It was close to being the first giant leap for womankind but is now a very public stumble for one of the world's leading space agencies.

NASA announced on Monday that the first all-female spacewalk in history would be cancelled due to a somewhat confounding mistake from the same agency that sent human beings to the moon; they didn’t have a spacesuit in the right size.

Anne McClain and Christina Koch were scheduled to walk together in space on Friday to change the batteries on some of the International Space Station’s (ISS) solar panels. What would have been a triumphant end to Women’s History Month came to an abrupt halt after realization that both astronauts would require medium-size torso components, in which the ISS only has one.

NASA astronaut Christina Koch (centre) with fellow astronauts Nick Hague (left) and Anne McClain (right) in their US spacesuits (Image courtesy of NASA)

The mission will still go underway; however male astronaut Nick Hague will replace McClain.

"... after consulting with McClain and Hague following the first spacewalk, mission managers decided to adjust the assignments, due in part to spacesuit availability on the station," a NASA statement said.

"McClain learned during her first spacewalk that a medium-size hard upper torso -- essentially the shirt of the spacesuit -- fits her best. Because only one medium-size torso can be made ready by Friday, March 29, Koch will wear it.”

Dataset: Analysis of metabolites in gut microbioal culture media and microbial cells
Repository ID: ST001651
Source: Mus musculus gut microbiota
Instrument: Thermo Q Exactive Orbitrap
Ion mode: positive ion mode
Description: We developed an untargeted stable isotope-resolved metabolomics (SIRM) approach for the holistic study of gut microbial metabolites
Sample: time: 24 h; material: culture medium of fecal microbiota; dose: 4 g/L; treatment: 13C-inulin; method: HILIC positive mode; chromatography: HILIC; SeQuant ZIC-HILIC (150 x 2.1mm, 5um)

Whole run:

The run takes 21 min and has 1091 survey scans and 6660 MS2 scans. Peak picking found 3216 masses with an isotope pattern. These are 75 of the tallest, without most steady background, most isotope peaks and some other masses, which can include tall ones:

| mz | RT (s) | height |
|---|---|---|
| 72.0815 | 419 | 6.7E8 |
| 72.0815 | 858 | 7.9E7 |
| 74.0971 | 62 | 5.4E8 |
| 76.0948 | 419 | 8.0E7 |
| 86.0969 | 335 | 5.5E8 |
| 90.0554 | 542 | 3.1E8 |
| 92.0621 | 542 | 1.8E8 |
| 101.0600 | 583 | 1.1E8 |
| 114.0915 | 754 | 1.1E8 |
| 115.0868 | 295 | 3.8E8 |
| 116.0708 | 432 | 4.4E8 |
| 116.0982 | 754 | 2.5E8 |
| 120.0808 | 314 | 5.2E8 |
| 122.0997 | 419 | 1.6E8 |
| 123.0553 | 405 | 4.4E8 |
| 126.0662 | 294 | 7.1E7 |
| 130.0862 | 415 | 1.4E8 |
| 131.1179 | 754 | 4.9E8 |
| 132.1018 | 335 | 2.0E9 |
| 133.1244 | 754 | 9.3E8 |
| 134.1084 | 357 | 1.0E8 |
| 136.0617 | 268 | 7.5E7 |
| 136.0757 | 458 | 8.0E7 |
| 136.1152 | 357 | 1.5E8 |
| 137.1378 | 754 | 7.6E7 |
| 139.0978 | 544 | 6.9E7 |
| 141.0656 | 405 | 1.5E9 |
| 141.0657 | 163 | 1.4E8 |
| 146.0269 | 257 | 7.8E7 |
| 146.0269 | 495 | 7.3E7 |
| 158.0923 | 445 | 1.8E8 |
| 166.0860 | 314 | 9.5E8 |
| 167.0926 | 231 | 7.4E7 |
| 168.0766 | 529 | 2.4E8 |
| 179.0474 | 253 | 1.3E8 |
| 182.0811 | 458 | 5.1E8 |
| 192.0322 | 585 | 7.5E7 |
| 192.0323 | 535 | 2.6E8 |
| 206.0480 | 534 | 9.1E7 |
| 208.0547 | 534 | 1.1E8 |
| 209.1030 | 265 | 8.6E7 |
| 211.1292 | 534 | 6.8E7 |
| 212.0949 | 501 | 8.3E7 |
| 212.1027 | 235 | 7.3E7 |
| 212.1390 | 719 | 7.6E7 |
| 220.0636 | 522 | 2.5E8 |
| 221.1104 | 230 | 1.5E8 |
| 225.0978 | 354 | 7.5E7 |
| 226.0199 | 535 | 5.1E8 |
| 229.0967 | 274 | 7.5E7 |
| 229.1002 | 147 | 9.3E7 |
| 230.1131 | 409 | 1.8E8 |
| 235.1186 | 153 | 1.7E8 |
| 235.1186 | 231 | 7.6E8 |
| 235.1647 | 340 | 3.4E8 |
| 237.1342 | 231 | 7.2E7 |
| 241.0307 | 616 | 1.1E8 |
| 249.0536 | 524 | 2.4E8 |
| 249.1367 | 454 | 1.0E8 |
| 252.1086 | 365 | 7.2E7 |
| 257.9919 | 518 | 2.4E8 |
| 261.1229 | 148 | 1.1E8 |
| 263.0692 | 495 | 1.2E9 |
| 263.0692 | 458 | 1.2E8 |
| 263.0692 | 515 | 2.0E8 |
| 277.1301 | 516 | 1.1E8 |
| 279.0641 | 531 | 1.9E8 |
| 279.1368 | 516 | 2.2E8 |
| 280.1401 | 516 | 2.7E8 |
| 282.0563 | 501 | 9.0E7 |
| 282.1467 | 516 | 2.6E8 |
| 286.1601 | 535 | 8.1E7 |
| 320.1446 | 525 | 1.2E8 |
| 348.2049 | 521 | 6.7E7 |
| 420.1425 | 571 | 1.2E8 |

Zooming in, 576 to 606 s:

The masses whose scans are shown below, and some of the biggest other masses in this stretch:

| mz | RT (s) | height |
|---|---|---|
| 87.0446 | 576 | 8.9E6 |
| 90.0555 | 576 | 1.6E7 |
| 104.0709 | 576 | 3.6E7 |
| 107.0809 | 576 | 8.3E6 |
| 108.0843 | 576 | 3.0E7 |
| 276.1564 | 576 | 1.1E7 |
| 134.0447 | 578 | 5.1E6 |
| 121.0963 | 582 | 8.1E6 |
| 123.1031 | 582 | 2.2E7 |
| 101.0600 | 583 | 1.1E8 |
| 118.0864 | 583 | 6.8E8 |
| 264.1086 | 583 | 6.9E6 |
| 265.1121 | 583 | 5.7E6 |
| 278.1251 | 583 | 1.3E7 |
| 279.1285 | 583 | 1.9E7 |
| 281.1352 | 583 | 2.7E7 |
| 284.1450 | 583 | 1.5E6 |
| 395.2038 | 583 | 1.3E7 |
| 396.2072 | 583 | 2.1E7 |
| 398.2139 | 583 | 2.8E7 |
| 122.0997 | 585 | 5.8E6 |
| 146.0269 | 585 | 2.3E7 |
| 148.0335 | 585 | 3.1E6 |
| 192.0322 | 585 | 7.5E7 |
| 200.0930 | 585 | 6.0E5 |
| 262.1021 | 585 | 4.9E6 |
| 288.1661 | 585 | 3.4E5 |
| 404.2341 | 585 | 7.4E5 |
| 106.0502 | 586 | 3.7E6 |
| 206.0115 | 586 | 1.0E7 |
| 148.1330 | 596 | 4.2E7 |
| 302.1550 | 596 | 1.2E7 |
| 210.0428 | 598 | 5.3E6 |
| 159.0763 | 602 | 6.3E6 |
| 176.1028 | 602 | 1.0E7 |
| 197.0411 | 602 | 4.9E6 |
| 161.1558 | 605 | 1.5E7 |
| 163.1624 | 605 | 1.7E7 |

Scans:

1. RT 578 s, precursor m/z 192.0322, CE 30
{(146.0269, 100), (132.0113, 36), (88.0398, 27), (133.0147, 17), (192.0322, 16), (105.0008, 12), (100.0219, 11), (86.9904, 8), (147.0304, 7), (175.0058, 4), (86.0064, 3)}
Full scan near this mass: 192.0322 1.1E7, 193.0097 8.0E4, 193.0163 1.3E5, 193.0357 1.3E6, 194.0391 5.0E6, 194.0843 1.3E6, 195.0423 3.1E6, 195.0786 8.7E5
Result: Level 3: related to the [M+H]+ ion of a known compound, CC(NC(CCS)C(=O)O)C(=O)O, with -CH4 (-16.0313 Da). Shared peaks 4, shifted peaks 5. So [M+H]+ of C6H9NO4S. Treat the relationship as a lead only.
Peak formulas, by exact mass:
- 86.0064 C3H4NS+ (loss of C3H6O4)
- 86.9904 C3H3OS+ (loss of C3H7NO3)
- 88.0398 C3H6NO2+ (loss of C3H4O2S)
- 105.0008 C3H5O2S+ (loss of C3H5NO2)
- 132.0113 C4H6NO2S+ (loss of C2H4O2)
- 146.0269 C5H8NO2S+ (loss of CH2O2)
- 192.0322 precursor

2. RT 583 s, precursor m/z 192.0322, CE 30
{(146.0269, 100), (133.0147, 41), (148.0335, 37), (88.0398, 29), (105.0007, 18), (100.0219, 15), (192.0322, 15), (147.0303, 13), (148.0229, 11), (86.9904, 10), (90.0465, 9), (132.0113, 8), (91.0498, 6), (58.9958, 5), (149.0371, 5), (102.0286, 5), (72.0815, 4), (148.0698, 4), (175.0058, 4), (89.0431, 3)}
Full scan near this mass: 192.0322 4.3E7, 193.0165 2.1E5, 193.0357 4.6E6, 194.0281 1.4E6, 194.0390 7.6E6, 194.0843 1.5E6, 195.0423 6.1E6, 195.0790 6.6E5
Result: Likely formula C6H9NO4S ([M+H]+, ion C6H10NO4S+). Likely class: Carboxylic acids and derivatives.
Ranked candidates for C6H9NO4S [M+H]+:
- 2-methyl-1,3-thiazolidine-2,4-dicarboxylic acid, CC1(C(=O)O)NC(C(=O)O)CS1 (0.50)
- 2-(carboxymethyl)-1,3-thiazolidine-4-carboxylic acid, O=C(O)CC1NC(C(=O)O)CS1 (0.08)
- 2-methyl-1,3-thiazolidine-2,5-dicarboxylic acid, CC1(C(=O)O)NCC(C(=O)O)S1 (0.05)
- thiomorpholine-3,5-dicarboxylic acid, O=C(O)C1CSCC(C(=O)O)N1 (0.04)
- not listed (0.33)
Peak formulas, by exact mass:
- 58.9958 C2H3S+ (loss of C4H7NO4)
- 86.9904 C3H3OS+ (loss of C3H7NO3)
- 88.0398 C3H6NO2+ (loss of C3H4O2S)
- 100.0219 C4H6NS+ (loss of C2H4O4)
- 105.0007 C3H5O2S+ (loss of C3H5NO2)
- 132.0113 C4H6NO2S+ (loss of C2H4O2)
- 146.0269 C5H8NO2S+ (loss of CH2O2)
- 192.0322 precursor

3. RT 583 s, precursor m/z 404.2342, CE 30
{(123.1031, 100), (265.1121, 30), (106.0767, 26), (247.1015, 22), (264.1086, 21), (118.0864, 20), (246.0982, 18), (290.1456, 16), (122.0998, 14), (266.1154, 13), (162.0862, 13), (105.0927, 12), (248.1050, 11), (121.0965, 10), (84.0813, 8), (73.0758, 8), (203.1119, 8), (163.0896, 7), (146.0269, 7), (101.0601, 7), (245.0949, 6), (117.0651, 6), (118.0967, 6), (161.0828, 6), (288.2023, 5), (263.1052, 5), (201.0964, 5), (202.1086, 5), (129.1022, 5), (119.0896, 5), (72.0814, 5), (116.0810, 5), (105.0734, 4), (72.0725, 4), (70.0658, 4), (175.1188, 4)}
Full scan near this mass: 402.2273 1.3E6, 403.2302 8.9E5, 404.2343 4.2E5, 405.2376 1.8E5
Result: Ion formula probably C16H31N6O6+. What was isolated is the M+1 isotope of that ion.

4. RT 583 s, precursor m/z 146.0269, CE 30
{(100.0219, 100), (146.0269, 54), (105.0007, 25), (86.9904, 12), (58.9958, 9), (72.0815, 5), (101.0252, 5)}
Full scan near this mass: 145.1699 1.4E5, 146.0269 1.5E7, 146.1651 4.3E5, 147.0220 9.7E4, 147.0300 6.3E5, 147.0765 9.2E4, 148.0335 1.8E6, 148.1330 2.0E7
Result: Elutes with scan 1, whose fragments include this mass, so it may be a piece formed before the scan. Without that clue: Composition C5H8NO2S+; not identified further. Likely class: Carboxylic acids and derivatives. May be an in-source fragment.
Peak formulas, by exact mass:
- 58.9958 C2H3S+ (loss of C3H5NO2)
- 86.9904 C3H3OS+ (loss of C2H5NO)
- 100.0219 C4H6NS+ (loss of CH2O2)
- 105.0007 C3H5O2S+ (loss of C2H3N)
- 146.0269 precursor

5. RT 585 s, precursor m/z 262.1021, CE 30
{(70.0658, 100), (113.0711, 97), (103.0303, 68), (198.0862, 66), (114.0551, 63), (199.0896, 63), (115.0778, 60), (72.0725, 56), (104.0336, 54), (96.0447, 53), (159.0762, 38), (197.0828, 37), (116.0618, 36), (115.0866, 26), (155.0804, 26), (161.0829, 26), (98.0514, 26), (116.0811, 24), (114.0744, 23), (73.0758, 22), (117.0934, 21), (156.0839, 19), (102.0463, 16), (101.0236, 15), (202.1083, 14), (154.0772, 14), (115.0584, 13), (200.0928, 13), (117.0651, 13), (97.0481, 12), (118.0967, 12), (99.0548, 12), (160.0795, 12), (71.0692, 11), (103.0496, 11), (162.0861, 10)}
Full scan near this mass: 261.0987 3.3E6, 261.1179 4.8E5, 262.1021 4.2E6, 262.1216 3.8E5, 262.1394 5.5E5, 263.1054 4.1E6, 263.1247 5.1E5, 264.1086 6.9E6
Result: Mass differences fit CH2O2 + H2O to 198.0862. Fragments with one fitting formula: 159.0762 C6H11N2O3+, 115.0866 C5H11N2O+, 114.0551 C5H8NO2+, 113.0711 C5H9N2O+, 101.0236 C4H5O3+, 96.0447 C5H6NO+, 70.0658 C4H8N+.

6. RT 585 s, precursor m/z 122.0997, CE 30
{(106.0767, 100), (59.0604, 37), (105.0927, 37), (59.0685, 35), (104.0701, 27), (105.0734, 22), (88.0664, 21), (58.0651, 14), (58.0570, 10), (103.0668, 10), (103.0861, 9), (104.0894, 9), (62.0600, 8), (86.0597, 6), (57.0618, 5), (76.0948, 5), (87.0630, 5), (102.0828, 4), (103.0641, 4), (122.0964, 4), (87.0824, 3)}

There has been a strong online reaction to the news, shifting a harsh spotlight onto the unsuspecting agency.

Immediate responses were seen on all social media networks with many seeing the change as another frustrating strike against progress for women participating in space missions. NASA sent their first female astronaut on a mission over three decades ago.

The agency even saw a response from politician Hillary Clinton, whose solution was to tweet “Make another suit” and whilst it might look good online, making another suit is no easy task and has been a sensitive issue with NASA before.

A 2017 inspector general report highlighted the need for new spacesuits as the ISS currently only houses eleven suits, all designed over forty years ago. The startling number was also followed up by the report further stating that NASA is still “years away” from having a new space suit ready for future deep-space missions. The 20 million dollar price tag on each suit doesn’t help the cause either.

Whilst it is disappointing that this major milestone for women in space won’t be reached this week, it’s more an important topic of safety rather than sexism.

"This decision was based on my recommendation," McClain tweeted yesterday (March 27). "Leaders must make tough calls, and I am fortunate to work with a team who trusts my judgement.”

We must never accept a risk that can instead be mitigated. Safety of the crew and execution of the mission come first."

The Engineering Institute of Technology (EIT) is dedicated to ensuring our students receive a world-class education and gain skills they can immediately implement in the workplace upon graduation. Our staff members uphold our ethos of honesty and integrity, and we stand by our word because it is our bond. Our students are also expected to carry this attitude throughout their time at our institute, and into their careers.